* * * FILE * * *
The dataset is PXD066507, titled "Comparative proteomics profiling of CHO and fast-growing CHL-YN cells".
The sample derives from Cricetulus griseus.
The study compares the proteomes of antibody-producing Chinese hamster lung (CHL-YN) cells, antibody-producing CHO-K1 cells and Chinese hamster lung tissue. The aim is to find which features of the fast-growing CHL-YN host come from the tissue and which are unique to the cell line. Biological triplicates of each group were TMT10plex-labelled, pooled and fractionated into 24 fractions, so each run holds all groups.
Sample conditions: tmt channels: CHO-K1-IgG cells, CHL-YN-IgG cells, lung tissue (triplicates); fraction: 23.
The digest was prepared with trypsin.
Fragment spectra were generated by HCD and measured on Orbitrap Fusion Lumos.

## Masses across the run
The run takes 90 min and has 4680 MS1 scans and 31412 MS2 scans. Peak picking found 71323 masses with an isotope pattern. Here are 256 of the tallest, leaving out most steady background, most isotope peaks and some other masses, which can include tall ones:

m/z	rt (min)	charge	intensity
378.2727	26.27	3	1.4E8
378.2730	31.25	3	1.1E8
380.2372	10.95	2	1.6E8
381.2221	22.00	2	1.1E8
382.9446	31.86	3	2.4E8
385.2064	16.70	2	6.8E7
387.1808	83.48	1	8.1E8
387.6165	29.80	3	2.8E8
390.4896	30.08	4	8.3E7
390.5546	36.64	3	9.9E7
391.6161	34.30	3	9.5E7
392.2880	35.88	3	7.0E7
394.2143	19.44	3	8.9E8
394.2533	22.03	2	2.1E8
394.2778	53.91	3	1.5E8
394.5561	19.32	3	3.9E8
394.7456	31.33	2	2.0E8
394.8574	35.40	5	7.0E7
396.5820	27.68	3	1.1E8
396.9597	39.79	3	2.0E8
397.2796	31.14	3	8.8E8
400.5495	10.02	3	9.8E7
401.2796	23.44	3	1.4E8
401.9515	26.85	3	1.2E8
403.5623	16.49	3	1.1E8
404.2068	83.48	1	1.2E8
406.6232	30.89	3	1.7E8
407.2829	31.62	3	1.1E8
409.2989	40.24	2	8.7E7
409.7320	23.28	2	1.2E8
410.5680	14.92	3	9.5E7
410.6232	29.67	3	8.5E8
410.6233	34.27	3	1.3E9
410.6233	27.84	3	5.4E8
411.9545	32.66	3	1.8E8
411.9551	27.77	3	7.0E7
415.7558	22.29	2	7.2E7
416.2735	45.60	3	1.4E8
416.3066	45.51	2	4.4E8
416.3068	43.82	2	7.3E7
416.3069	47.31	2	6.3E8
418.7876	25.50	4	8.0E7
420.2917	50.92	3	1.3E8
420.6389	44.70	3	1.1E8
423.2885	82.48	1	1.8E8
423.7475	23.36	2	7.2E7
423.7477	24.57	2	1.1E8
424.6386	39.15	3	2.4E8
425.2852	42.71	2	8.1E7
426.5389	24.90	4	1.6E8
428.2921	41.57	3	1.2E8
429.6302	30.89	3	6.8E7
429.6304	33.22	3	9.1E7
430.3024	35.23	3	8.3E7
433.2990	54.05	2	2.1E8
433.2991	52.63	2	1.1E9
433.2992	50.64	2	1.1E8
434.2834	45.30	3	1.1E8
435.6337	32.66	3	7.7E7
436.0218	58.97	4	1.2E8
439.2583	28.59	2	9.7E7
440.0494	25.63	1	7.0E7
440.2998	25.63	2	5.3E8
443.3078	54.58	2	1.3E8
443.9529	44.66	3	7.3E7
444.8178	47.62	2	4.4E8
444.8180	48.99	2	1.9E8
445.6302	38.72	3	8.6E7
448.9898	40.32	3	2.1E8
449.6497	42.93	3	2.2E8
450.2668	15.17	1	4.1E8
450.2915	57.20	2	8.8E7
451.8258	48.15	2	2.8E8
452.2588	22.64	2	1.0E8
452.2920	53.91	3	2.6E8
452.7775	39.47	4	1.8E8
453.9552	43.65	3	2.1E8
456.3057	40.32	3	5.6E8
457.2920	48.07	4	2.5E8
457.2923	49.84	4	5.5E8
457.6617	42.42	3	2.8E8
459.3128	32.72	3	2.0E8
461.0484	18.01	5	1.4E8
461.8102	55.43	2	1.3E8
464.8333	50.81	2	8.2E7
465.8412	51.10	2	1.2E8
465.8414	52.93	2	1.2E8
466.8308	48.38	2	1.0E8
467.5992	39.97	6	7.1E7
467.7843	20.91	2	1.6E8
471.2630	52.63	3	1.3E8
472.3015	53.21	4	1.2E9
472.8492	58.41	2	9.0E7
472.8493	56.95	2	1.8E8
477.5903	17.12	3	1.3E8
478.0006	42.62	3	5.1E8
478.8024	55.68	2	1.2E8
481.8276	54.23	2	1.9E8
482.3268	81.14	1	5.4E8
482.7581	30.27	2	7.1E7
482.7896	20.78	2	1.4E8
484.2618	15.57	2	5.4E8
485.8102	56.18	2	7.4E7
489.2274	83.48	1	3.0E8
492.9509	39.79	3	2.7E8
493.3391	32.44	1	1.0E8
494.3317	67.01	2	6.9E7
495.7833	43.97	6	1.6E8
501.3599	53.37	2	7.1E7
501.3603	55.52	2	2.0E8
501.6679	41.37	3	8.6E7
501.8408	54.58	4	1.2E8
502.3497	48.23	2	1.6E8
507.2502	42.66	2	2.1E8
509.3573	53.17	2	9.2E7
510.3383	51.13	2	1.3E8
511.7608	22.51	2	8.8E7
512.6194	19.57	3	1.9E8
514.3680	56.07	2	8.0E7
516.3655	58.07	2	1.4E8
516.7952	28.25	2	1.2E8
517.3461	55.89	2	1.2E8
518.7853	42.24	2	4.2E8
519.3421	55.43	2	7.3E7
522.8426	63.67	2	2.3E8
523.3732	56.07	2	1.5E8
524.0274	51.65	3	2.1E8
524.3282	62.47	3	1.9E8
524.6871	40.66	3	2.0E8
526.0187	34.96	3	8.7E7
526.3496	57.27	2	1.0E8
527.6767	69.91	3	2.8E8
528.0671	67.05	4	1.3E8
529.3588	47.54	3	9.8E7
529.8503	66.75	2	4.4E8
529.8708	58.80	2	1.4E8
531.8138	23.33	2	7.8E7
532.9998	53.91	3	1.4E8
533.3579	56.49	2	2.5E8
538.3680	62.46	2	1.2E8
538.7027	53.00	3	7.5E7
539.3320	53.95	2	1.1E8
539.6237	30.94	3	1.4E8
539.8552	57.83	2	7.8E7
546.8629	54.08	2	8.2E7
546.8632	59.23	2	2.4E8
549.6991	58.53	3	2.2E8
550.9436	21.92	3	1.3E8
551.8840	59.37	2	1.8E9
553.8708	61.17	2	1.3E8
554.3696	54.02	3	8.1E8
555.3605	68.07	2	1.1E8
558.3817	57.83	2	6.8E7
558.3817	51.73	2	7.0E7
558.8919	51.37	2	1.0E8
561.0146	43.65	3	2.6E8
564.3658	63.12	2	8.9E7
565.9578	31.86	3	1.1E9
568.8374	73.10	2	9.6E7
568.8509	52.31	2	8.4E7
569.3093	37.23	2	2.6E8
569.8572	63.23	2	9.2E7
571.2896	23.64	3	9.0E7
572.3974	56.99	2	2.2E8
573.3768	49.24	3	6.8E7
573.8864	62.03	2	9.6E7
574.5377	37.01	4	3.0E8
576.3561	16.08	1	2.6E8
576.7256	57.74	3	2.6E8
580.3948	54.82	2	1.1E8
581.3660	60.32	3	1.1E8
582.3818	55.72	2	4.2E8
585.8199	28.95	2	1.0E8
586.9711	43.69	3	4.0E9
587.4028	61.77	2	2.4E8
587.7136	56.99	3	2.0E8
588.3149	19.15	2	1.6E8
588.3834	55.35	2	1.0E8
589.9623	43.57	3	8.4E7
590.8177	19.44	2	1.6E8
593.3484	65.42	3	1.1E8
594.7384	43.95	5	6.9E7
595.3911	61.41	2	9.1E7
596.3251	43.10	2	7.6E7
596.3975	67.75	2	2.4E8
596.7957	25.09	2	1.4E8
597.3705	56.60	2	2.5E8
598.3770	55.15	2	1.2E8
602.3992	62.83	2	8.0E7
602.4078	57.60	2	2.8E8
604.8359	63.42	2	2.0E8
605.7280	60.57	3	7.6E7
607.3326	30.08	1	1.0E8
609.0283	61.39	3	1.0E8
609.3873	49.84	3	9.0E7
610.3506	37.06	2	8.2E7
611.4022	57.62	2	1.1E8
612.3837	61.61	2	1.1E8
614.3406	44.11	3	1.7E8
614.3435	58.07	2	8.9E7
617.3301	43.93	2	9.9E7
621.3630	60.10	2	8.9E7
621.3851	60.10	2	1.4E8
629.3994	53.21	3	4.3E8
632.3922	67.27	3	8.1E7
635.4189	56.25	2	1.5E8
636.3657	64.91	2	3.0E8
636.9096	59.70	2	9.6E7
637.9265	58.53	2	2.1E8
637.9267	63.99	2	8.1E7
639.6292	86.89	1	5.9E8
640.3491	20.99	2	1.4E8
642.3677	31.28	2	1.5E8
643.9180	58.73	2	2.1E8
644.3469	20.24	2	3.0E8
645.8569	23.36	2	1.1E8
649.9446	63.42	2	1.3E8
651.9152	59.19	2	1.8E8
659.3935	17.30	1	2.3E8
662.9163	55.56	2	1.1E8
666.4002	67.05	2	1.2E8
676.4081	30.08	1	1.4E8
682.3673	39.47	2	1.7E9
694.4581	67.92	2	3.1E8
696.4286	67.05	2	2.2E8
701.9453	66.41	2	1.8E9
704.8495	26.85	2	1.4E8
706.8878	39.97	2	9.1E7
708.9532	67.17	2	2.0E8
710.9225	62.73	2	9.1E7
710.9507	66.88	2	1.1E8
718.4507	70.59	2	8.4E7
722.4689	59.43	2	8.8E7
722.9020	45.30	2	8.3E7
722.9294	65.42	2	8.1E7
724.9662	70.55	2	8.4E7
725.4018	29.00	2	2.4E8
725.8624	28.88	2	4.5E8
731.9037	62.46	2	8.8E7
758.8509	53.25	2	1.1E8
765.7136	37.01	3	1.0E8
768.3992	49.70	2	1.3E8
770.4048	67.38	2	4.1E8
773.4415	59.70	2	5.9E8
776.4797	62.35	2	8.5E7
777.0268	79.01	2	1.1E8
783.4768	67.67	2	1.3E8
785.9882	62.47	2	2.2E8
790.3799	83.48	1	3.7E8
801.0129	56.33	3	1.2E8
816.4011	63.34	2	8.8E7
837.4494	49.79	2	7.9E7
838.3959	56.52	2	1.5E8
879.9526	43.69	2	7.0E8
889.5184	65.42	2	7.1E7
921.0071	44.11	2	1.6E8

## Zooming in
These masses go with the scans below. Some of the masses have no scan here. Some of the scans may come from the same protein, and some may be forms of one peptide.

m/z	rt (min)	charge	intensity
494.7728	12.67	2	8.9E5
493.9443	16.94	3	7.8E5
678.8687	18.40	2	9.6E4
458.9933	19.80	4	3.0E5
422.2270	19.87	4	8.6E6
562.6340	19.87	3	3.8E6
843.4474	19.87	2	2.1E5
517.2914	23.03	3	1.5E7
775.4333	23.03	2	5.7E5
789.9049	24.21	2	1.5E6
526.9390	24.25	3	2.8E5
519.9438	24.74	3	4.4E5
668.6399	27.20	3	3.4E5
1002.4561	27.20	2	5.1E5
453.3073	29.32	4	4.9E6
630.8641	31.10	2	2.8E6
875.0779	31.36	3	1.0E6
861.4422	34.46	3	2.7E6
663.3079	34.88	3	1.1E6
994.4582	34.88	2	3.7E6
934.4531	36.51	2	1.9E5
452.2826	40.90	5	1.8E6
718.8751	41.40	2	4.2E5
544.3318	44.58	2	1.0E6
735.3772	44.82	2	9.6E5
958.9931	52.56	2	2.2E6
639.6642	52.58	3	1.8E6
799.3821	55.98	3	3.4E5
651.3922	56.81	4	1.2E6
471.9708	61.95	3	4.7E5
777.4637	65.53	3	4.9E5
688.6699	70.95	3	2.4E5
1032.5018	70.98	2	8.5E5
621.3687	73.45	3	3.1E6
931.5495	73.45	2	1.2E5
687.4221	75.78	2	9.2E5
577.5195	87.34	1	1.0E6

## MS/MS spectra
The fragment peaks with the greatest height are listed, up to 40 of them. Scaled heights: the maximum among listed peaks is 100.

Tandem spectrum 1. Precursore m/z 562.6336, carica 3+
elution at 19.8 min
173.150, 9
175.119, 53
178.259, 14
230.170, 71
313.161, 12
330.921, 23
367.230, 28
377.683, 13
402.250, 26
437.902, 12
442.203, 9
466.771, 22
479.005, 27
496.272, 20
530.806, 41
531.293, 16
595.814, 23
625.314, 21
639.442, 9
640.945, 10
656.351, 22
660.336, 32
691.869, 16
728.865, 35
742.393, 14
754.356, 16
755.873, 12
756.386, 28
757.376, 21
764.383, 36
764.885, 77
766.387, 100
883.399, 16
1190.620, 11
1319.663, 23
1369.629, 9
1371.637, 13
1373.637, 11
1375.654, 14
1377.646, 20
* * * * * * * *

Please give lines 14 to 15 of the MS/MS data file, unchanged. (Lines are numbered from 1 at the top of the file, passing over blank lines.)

382.9446	31.86	3	2.4E8
385.2064	16.70	2	6.8E7